Fluid Dynamics

Surfactant and Elastic Effects in Microfluidic Devices (Nivedita Gupta)
Kingsbury S341

Niva lab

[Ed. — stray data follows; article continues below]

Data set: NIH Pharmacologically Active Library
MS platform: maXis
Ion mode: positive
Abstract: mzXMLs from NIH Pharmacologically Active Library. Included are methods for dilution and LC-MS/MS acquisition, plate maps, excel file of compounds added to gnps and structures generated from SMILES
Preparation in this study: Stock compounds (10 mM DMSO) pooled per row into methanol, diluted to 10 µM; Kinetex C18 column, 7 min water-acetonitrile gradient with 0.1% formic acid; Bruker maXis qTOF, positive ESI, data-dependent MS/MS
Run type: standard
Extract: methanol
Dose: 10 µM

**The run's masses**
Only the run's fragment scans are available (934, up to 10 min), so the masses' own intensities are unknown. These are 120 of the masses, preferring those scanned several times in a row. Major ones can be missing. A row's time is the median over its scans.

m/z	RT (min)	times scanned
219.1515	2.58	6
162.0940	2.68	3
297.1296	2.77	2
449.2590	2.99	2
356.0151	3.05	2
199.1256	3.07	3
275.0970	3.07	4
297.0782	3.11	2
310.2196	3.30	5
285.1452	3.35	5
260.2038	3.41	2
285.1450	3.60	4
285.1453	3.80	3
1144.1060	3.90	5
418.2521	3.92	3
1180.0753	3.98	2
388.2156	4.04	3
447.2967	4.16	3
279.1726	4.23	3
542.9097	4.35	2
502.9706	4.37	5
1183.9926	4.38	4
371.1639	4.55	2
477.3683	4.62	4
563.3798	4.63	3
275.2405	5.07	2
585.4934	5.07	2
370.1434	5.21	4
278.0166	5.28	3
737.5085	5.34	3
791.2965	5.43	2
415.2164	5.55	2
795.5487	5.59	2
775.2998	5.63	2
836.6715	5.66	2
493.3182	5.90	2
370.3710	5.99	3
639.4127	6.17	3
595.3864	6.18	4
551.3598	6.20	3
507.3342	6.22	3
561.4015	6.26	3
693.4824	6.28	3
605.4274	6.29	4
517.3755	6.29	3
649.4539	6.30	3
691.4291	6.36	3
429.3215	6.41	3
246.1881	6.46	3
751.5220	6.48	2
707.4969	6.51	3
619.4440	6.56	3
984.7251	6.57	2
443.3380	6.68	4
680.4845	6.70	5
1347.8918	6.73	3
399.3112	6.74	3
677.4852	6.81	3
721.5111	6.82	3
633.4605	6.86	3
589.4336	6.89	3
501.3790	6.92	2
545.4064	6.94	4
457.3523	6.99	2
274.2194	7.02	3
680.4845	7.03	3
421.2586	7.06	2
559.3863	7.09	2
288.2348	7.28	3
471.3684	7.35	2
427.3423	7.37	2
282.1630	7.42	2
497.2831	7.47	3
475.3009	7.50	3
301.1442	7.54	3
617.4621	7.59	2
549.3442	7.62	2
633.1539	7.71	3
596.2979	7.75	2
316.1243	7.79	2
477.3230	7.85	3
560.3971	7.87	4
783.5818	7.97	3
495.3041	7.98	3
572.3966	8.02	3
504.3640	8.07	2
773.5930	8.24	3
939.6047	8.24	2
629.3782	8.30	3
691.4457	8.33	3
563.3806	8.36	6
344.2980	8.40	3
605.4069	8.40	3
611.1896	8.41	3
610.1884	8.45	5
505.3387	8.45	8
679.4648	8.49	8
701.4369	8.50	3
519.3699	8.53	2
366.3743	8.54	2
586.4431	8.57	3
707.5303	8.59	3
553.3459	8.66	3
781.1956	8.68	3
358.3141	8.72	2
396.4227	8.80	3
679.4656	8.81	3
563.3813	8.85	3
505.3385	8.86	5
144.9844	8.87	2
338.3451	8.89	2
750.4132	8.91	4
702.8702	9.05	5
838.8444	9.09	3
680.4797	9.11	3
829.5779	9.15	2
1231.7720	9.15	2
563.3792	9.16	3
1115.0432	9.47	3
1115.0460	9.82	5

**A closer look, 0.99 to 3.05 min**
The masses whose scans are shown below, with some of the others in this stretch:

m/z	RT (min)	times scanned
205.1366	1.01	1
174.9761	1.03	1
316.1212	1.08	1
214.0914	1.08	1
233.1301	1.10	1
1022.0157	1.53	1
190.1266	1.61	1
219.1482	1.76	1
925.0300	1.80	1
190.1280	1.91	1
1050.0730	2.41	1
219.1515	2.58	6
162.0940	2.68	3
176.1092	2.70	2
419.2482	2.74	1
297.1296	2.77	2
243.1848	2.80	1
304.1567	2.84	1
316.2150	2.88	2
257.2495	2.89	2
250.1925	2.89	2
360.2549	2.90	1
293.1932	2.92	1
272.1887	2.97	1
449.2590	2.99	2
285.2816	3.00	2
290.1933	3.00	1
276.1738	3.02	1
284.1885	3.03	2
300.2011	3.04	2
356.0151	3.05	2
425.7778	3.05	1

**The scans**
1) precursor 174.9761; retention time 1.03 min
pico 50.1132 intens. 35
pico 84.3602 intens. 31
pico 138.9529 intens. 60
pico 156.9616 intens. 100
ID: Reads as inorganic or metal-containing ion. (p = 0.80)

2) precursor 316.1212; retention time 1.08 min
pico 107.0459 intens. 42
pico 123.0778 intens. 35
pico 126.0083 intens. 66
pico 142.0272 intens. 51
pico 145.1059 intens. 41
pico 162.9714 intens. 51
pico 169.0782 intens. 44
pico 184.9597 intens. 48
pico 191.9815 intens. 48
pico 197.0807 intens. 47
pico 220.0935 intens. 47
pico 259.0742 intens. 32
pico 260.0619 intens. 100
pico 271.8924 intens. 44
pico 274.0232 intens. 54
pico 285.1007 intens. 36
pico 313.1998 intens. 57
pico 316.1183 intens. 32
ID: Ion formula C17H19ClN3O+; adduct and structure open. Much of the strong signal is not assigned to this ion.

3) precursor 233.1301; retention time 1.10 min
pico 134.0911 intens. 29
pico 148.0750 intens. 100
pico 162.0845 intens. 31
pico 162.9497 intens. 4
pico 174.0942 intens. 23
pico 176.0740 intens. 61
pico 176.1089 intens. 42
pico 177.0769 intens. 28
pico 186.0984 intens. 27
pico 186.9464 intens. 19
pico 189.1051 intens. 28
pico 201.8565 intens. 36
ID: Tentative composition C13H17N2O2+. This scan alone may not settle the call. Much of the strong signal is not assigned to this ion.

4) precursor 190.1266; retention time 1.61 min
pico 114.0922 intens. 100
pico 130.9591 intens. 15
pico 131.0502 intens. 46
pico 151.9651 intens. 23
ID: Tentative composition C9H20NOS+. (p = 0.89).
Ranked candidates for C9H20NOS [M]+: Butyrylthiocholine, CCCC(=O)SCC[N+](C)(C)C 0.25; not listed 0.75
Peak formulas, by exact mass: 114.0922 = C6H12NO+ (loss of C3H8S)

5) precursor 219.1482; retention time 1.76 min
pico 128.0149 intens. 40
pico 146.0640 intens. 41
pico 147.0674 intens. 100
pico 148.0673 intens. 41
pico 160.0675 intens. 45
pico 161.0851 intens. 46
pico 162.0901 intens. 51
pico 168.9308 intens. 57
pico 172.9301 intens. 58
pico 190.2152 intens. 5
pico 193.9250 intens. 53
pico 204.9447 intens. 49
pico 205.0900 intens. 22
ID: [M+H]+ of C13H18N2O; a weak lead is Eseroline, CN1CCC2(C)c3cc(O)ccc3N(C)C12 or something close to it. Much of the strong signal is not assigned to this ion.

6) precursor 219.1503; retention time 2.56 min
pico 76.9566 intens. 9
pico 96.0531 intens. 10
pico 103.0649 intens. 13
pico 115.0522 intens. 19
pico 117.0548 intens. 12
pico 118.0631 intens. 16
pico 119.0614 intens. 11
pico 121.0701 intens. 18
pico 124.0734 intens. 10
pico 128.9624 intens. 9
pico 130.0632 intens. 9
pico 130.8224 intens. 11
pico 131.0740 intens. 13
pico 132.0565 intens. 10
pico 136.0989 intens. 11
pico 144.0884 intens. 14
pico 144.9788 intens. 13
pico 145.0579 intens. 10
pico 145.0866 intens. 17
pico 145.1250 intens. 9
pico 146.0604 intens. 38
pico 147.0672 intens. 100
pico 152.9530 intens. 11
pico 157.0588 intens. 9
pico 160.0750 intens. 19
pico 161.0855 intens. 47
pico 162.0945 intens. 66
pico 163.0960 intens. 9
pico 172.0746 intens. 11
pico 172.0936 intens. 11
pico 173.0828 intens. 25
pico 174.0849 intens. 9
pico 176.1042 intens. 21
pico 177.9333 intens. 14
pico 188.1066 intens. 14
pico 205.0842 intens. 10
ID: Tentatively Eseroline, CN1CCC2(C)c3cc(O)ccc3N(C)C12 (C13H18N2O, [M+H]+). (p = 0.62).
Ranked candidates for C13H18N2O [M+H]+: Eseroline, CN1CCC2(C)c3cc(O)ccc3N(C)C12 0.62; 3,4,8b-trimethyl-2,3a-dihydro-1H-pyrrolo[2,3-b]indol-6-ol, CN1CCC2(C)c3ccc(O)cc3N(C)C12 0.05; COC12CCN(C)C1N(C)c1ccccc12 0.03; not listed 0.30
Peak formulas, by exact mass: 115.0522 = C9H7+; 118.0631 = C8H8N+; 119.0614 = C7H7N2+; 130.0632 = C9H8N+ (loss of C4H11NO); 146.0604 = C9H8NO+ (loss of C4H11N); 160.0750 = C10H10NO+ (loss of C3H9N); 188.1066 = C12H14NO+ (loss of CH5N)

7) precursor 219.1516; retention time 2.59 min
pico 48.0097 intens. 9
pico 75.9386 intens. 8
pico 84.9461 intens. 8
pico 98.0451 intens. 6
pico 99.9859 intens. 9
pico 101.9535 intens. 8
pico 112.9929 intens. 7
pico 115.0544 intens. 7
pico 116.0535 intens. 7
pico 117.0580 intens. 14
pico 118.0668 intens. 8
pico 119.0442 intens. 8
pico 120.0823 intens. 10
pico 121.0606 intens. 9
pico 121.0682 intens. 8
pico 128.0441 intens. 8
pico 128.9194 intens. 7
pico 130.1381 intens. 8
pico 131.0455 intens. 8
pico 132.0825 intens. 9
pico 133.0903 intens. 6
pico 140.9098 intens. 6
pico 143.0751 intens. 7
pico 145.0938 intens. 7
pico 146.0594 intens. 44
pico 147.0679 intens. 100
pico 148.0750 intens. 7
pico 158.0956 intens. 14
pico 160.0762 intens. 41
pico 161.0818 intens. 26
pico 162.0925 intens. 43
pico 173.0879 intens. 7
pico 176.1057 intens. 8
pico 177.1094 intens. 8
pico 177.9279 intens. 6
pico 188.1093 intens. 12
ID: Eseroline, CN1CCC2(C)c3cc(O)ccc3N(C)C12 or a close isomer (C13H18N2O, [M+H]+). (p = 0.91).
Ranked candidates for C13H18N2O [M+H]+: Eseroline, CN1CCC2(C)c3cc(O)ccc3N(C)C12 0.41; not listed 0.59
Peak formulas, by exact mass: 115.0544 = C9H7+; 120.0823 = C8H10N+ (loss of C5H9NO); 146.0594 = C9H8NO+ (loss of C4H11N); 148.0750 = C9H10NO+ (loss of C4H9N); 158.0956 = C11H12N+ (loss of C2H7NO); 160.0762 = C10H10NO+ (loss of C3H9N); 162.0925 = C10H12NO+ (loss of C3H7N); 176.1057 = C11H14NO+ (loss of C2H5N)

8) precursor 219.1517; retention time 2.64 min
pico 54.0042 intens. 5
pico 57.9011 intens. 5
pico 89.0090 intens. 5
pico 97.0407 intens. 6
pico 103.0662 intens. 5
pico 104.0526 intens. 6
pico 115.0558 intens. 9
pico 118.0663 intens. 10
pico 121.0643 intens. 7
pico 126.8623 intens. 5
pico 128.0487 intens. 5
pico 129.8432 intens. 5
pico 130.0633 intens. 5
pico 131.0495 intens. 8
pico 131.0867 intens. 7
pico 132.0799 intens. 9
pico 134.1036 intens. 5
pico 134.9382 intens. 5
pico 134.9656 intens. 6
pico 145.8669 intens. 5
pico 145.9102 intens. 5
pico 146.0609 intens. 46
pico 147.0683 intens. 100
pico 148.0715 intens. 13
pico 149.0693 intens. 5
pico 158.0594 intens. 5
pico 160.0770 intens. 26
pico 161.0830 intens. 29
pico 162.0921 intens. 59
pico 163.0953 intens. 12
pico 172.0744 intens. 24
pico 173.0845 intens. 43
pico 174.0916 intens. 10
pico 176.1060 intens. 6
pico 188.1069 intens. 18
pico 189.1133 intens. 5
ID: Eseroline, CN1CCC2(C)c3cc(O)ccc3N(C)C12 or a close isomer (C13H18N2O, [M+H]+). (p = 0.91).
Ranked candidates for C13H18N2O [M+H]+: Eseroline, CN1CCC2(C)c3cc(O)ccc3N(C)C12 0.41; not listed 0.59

Tremendous progress has been made in the development of microfluidic devices in the last decade with applications such as a "lab-on-a-chip", ink-jet printer heads, cell sorters, DNA sequencers, and blood-testing systems. Microdroplets are being used in microfluidic devices as actuators, chemical microreactors, drug delivery devices, and bioterror detection tools. Typical applications of two-phase systems in microdevices involve viscoelastic fluids such as DNA solutions, blood, serum, and inks and suspensions with surfactants added as stabilizers. The stretching of polymer chains present in viscoelastic fluids causes large normal stresses to develop at deforming interfaces affecting the dynamics of drops. Surfactant molecules adsorbed at the interface can redistribute along the interface leading to a local reduction in surface tension. The major research objectives of this study are to identify parameters governing the shape and velocity of drops translating in rectangular microchannels and the effect of elastic stresses and surfactant mass transfer kinetics on the dynamics of drops in the microchannel.